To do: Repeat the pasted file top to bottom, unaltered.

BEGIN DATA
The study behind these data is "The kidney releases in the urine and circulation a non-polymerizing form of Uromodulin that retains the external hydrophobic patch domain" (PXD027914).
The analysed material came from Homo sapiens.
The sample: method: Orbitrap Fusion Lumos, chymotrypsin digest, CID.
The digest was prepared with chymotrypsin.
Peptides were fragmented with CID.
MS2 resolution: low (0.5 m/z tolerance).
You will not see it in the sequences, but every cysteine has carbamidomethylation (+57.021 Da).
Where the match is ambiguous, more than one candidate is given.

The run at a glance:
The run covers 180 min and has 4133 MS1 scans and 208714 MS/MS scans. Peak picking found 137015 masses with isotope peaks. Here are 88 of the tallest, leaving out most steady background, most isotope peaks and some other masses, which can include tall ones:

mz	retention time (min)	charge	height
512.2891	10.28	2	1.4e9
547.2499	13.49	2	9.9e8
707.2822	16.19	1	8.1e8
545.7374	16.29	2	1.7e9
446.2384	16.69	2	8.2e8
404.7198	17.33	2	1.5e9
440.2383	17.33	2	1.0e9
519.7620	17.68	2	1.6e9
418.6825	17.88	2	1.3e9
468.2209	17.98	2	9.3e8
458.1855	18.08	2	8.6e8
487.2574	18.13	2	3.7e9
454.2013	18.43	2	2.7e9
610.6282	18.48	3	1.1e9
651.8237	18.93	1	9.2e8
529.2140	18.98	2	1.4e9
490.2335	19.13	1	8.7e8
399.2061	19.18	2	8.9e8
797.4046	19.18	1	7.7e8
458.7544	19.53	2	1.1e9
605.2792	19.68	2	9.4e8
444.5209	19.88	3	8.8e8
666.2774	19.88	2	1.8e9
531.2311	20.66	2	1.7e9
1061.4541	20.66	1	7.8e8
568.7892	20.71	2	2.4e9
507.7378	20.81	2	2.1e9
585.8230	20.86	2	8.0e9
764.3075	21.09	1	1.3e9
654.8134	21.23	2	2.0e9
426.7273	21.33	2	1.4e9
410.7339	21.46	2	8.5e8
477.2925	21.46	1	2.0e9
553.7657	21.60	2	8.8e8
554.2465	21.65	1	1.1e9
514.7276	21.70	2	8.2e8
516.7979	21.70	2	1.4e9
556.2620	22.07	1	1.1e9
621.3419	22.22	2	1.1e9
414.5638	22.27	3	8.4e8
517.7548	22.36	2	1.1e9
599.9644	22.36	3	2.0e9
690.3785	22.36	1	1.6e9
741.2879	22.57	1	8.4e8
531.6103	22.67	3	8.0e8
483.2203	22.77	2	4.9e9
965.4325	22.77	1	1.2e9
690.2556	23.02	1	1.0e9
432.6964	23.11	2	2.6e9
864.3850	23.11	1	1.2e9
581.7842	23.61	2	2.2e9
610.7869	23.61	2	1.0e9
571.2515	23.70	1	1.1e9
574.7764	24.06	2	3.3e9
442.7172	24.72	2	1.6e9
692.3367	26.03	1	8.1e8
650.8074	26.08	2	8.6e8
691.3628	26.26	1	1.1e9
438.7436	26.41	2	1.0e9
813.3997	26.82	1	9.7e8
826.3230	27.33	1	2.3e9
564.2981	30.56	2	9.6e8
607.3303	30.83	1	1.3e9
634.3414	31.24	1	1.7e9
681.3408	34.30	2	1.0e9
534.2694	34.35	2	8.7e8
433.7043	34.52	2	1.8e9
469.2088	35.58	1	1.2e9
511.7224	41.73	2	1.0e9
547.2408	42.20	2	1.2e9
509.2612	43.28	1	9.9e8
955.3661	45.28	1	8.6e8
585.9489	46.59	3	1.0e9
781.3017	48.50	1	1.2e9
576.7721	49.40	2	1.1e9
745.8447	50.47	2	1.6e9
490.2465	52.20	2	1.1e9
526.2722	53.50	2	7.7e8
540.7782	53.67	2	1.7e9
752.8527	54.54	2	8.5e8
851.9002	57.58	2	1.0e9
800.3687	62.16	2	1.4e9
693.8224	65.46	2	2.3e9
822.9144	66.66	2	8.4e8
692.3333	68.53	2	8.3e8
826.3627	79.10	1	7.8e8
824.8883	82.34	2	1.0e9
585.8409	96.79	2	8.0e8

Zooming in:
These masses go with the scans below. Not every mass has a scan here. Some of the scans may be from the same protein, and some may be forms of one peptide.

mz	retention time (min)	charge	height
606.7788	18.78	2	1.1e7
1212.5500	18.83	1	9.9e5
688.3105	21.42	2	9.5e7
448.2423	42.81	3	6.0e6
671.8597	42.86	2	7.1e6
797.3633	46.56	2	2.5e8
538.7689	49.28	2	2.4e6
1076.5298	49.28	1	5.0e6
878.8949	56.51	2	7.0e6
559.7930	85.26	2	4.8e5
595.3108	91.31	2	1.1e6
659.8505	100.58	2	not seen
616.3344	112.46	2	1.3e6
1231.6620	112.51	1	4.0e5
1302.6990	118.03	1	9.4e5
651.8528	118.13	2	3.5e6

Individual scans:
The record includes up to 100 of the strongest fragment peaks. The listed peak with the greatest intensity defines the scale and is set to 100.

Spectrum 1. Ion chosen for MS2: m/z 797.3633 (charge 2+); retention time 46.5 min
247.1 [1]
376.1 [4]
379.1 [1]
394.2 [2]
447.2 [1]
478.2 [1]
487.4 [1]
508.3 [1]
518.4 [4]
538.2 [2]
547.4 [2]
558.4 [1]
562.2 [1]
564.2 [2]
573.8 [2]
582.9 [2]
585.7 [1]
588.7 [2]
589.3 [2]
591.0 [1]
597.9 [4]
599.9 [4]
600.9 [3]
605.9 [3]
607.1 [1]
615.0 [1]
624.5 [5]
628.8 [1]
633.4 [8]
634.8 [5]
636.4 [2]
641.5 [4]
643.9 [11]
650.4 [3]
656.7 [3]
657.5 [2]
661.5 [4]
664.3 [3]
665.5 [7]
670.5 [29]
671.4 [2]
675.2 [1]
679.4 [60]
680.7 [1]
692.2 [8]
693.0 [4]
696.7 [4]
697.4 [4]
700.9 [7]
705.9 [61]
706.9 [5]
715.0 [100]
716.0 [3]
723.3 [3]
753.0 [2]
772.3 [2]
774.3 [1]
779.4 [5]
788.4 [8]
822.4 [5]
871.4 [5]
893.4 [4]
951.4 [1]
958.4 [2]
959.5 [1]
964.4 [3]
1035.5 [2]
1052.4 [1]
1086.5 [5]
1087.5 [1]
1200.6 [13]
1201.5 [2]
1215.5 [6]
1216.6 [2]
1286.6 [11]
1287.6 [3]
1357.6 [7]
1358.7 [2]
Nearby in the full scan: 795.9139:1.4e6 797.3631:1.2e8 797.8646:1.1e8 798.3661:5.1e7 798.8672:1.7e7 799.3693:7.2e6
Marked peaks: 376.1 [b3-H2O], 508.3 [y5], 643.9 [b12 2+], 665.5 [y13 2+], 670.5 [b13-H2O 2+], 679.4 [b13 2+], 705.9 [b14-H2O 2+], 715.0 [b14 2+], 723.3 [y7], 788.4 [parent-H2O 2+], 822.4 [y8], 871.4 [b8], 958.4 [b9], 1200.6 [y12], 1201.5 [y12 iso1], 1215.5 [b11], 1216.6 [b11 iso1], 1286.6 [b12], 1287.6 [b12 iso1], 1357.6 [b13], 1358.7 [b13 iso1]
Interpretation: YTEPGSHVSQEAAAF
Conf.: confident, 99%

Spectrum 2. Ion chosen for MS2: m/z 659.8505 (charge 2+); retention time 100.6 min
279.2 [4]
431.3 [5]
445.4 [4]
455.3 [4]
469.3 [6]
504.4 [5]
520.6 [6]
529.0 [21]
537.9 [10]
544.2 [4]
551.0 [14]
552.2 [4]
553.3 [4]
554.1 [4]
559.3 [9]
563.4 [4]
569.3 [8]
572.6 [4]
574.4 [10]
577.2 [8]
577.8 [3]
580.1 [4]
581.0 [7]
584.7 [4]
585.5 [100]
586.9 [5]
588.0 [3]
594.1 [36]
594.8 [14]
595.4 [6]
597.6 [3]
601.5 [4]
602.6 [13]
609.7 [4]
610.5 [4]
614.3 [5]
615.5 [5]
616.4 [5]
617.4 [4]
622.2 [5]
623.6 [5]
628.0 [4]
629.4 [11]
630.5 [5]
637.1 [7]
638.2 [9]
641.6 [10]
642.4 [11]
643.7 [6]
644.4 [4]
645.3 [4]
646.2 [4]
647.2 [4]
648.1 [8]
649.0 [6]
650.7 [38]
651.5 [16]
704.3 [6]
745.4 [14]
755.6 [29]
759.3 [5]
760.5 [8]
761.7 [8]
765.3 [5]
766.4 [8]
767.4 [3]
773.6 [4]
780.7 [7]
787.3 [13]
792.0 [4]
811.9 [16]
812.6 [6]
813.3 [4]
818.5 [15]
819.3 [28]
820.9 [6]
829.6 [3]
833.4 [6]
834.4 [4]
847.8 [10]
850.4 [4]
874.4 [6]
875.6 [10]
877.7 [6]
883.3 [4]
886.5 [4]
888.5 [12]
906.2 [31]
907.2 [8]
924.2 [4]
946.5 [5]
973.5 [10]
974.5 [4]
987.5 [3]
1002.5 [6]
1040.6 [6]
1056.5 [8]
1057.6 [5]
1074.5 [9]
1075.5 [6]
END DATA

The study behind these data is "The kidney releases in the urine and circulation a non-polymerizing form of Uromodulin that retains the external hydrophobic patch domain" (PXD027914).
The analysed material came from Homo sapiens.
The sample: method: Orbitrap Fusion Lumos, chymotrypsin digest, CID.
The digest was prepared with chymotrypsin.
Peptides were fragmented with CID.
MS2 resolution: low (0.5 m/z tolerance).
You will not see it in the sequences, but every cysteine has carbamidomethylation (+57.021 Da).
Where the match is ambiguous, more than one candidate is given.

The run at a glance:
The run covers 180 min and has 4133 MS1 scans and 208714 MS/MS scans. Peak picking found 137015 masses with isotope peaks. Here are 88 of the tallest, leaving out most steady background, most isotope peaks and some other masses, which can include tall ones:

mz	retention time (min)	charge	height
512.2891	10.28	2	1.4e9
547.2499	13.49	2	9.9e8
707.2822	16.19	1	8.1e8
545.7374	16.29	2	1.7e9
446.2384	16.69	2	8.2e8
404.7198	17.33	2	1.5e9
440.2383	17.33	2	1.0e9
519.7620	17.68	2	1.6e9
418.6825	17.88	2	1.3e9
468.2209	17.98	2	9.3e8
458.1855	18.08	2	8.6e8
487.2574	18.13	2	3.7e9
454.2013	18.43	2	2.7e9
610.6282	18.48	3	1.1e9
651.8237	18.93	1	9.2e8
529.2140	18.98	2	1.4e9
490.2335	19.13	1	8.7e8
399.2061	19.18	2	8.9e8
797.4046	19.18	1	7.7e8
458.7544	19.53	2	1.1e9
605.2792	19.68	2	9.4e8
444.5209	19.88	3	8.8e8
666.2774	19.88	2	1.8e9
531.2311	20.66	2	1.7e9
1061.4541	20.66	1	7.8e8
568.7892	20.71	2	2.4e9
507.7378	20.81	2	2.1e9
585.8230	20.86	2	8.0e9
764.3075	21.09	1	1.3e9
654.8134	21.23	2	2.0e9
426.7273	21.33	2	1.4e9
410.7339	21.46	2	8.5e8
477.2925	21.46	1	2.0e9
553.7657	21.60	2	8.8e8
554.2465	21.65	1	1.1e9
514.7276	21.70	2	8.2e8
516.7979	21.70	2	1.4e9
556.2620	22.07	1	1.1e9
621.3419	22.22	2	1.1e9
414.5638	22.27	3	8.4e8
517.7548	22.36	2	1.1e9
599.9644	22.36	3	2.0e9
690.3785	22.36	1	1.6e9
741.2879	22.57	1	8.4e8
531.6103	22.67	3	8.0e8
483.2203	22.77	2	4.9e9
965.4325	22.77	1	1.2e9
690.2556	23.02	1	1.0e9
432.6964	23.11	2	2.6e9
864.3850	23.11	1	1.2e9
581.7842	23.61	2	2.2e9
610.7869	23.61	2	1.0e9
571.2515	23.70	1	1.1e9
574.7764	24.06	2	3.3e9
442.7172	24.72	2	1.6e9
692.3367	26.03	1	8.1e8
650.8074	26.08	2	8.6e8
691.3628	26.26	1	1.1e9
438.7436	26.41	2	1.0e9
813.3997	26.82	1	9.7e8
826.3230	27.33	1	2.3e9
564.2981	30.56	2	9.6e8
607.3303	30.83	1	1.3e9
634.3414	31.24	1	1.7e9
681.3408	34.30	2	1.0e9
534.2694	34.35	2	8.7e8
433.7043	34.52	2	1.8e9
469.2088	35.58	1	1.2e9
511.7224	41.73	2	1.0e9
547.2408	42.20	2	1.2e9
509.2612	43.28	1	9.9e8
955.3661	45.28	1	8.6e8
585.9489	46.59	3	1.0e9
781.3017	48.50	1	1.2e9
576.7721	49.40	2	1.1e9
745.8447	50.47	2	1.6e9
490.2465	52.20	2	1.1e9
526.2722	53.50	2	7.7e8
540.7782	53.67	2	1.7e9
752.8527	54.54	2	8.5e8
851.9002	57.58	2	1.0e9
800.3687	62.16	2	1.4e9
693.8224	65.46	2	2.3e9
822.9144	66.66	2	8.4e8
692.3333	68.53	2	8.3e8
826.3627	79.10	1	7.8e8
824.8883	82.34	2	1.0e9
585.8409	96.79	2	8.0e8

Zooming in:
These masses go with the scans below. Not every mass has a scan here. Some of the scans may be from the same protein, and some may be forms of one peptide.

mz	retention time (min)	charge	height
606.7788	18.78	2	1.1e7
1212.5500	18.83	1	9.9e5
688.3105	21.42	2	9.5e7
448.2423	42.81	3	6.0e6
671.8597	42.86	2	7.1e6
797.3633	46.56	2	2.5e8
538.7689	49.28	2	2.4e6
1076.5298	49.28	1	5.0e6
878.8949	56.51	2	7.0e6
559.7930	85.26	2	4.8e5
595.3108	91.31	2	1.1e6
659.8505	100.58	2	not seen
616.3344	112.46	2	1.3e6
1231.6620	112.51	1	4.0e5
1302.6990	118.03	1	9.4e5
651.8528	118.13	2	3.5e6

Individual scans:
The record includes up to 100 of the strongest fragment peaks. The listed peak with the greatest intensity defines the scale and is set to 100.

Spectrum 1. Ion chosen for MS2: m/z 797.3633 (charge 2+); retention time 46.5 min
247.1 [1]
376.1 [4]
379.1 [1]
394.2 [2]
447.2 [1]
478.2 [1]
487.4 [1]
508.3 [1]
518.4 [4]
538.2 [2]
547.4 [2]
558.4 [1]
562.2 [1]
564.2 [2]
573.8 [2]
582.9 [2]
585.7 [1]
588.7 [2]
589.3 [2]
591.0 [1]
597.9 [4]
599.9 [4]
600.9 [3]
605.9 [3]
607.1 [1]
615.0 [1]
624.5 [5]
628.8 [1]
633.4 [8]
634.8 [5]
636.4 [2]
641.5 [4]
643.9 [11]
650.4 [3]
656.7 [3]
657.5 [2]
661.5 [4]
664.3 [3]
665.5 [7]
670.5 [29]
671.4 [2]
675.2 [1]
679.4 [60]
680.7 [1]
692.2 [8]
693.0 [4]
696.7 [4]
697.4 [4]
700.9 [7]
705.9 [61]
706.9 [5]
715.0 [100]
716.0 [3]
723.3 [3]
753.0 [2]
772.3 [2]
774.3 [1]
779.4 [5]
788.4 [8]
822.4 [5]
871.4 [5]
893.4 [4]
951.4 [1]
958.4 [2]
959.5 [1]
964.4 [3]
1035.5 [2]
1052.4 [1]
1086.5 [5]
1087.5 [1]
1200.6 [13]
1201.5 [2]
1215.5 [6]
1216.6 [2]
1286.6 [11]
1287.6 [3]
1357.6 [7]
1358.7 [2]
Nearby in the full scan: 795.9139:1.4e6 797.3631:1.2e8 797.8646:1.1e8 798.3661:5.1e7 798.8672:1.7e7 799.3693:7.2e6
Marked peaks: 376.1 [b3-H2O], 508.3 [y5], 643.9 [b12 2+], 665.5 [y13 2+], 670.5 [b13-H2O 2+], 679.4 [b13 2+], 705.9 [b14-H2O 2+], 715.0 [b14 2+], 723.3 [y7], 788.4 [parent-H2O 2+], 822.4 [y8], 871.4 [b8], 958.4 [b9], 1200.6 [y12], 1201.5 [y12 iso1], 1215.5 [b11], 1216.6 [b11 iso1], 1286.6 [b12], 1287.6 [b12 iso1], 1357.6 [b13], 1358.7 [b13 iso1]
Interpretation: YTEPGSHVSQEAAAF
Conf.: confident, 99%

Spectrum 2. Ion chosen for MS2: m/z 659.8505 (charge 2+); retention time 100.6 min
279.2 [4]
431.3 [5]
445.4 [4]
455.3 [4]
469.3 [6]
504.4 [5]
520.6 [6]
529.0 [21]
537.9 [10]
544.2 [4]
551.0 [14]
552.2 [4]
553.3 [4]
554.1 [4]
559.3 [9]
563.4 [4]
569.3 [8]
572.6 [4]
574.4 [10]
577.2 [8]
577.8 [3]
580.1 [4]
581.0 [7]
584.7 [4]
585.5 [100]
586.9 [5]
588.0 [3]
594.1 [36]
594.8 [14]
595.4 [6]
597.6 [3]
601.5 [4]
602.6 [13]
609.7 [4]
610.5 [4]
614.3 [5]
615.5 [5]
616.4 [5]
617.4 [4]
622.2 [5]
623.6 [5]
628.0 [4]
629.4 [11]
630.5 [5]
637.1 [7]
638.2 [9]
641.6 [10]
642.4 [11]
643.7 [6]
644.4 [4]
645.3 [4]
646.2 [4]
647.2 [4]
648.1 [8]
649.0 [6]
650.7 [38]
651.5 [16]
704.3 [6]
745.4 [14]
755.6 [29]
759.3 [5]
760.5 [8]
761.7 [8]
765.3 [5]
766.4 [8]
767.4 [3]
773.6 [4]
780.7 [7]
787.3 [13]
792.0 [4]
811.9 [16]
812.6 [6]
813.3 [4]
818.5 [15]
819.3 [28]
820.9 [6]
829.6 [3]
833.4 [6]
834.4 [4]
847.8 [10]
850.4 [4]
874.4 [6]
875.6 [10]
877.7 [6]
883.3 [4]
886.5 [4]
888.5 [12]
906.2 [31]
907.2 [8]
924.2 [4]
946.5 [5]
973.5 [10]
974.5 [4]
987.5 [3]
1002.5 [6]
1040.6 [6]
1056.5 [8]
1057.6 [5]
1074.5 [9]
1075.5 [6]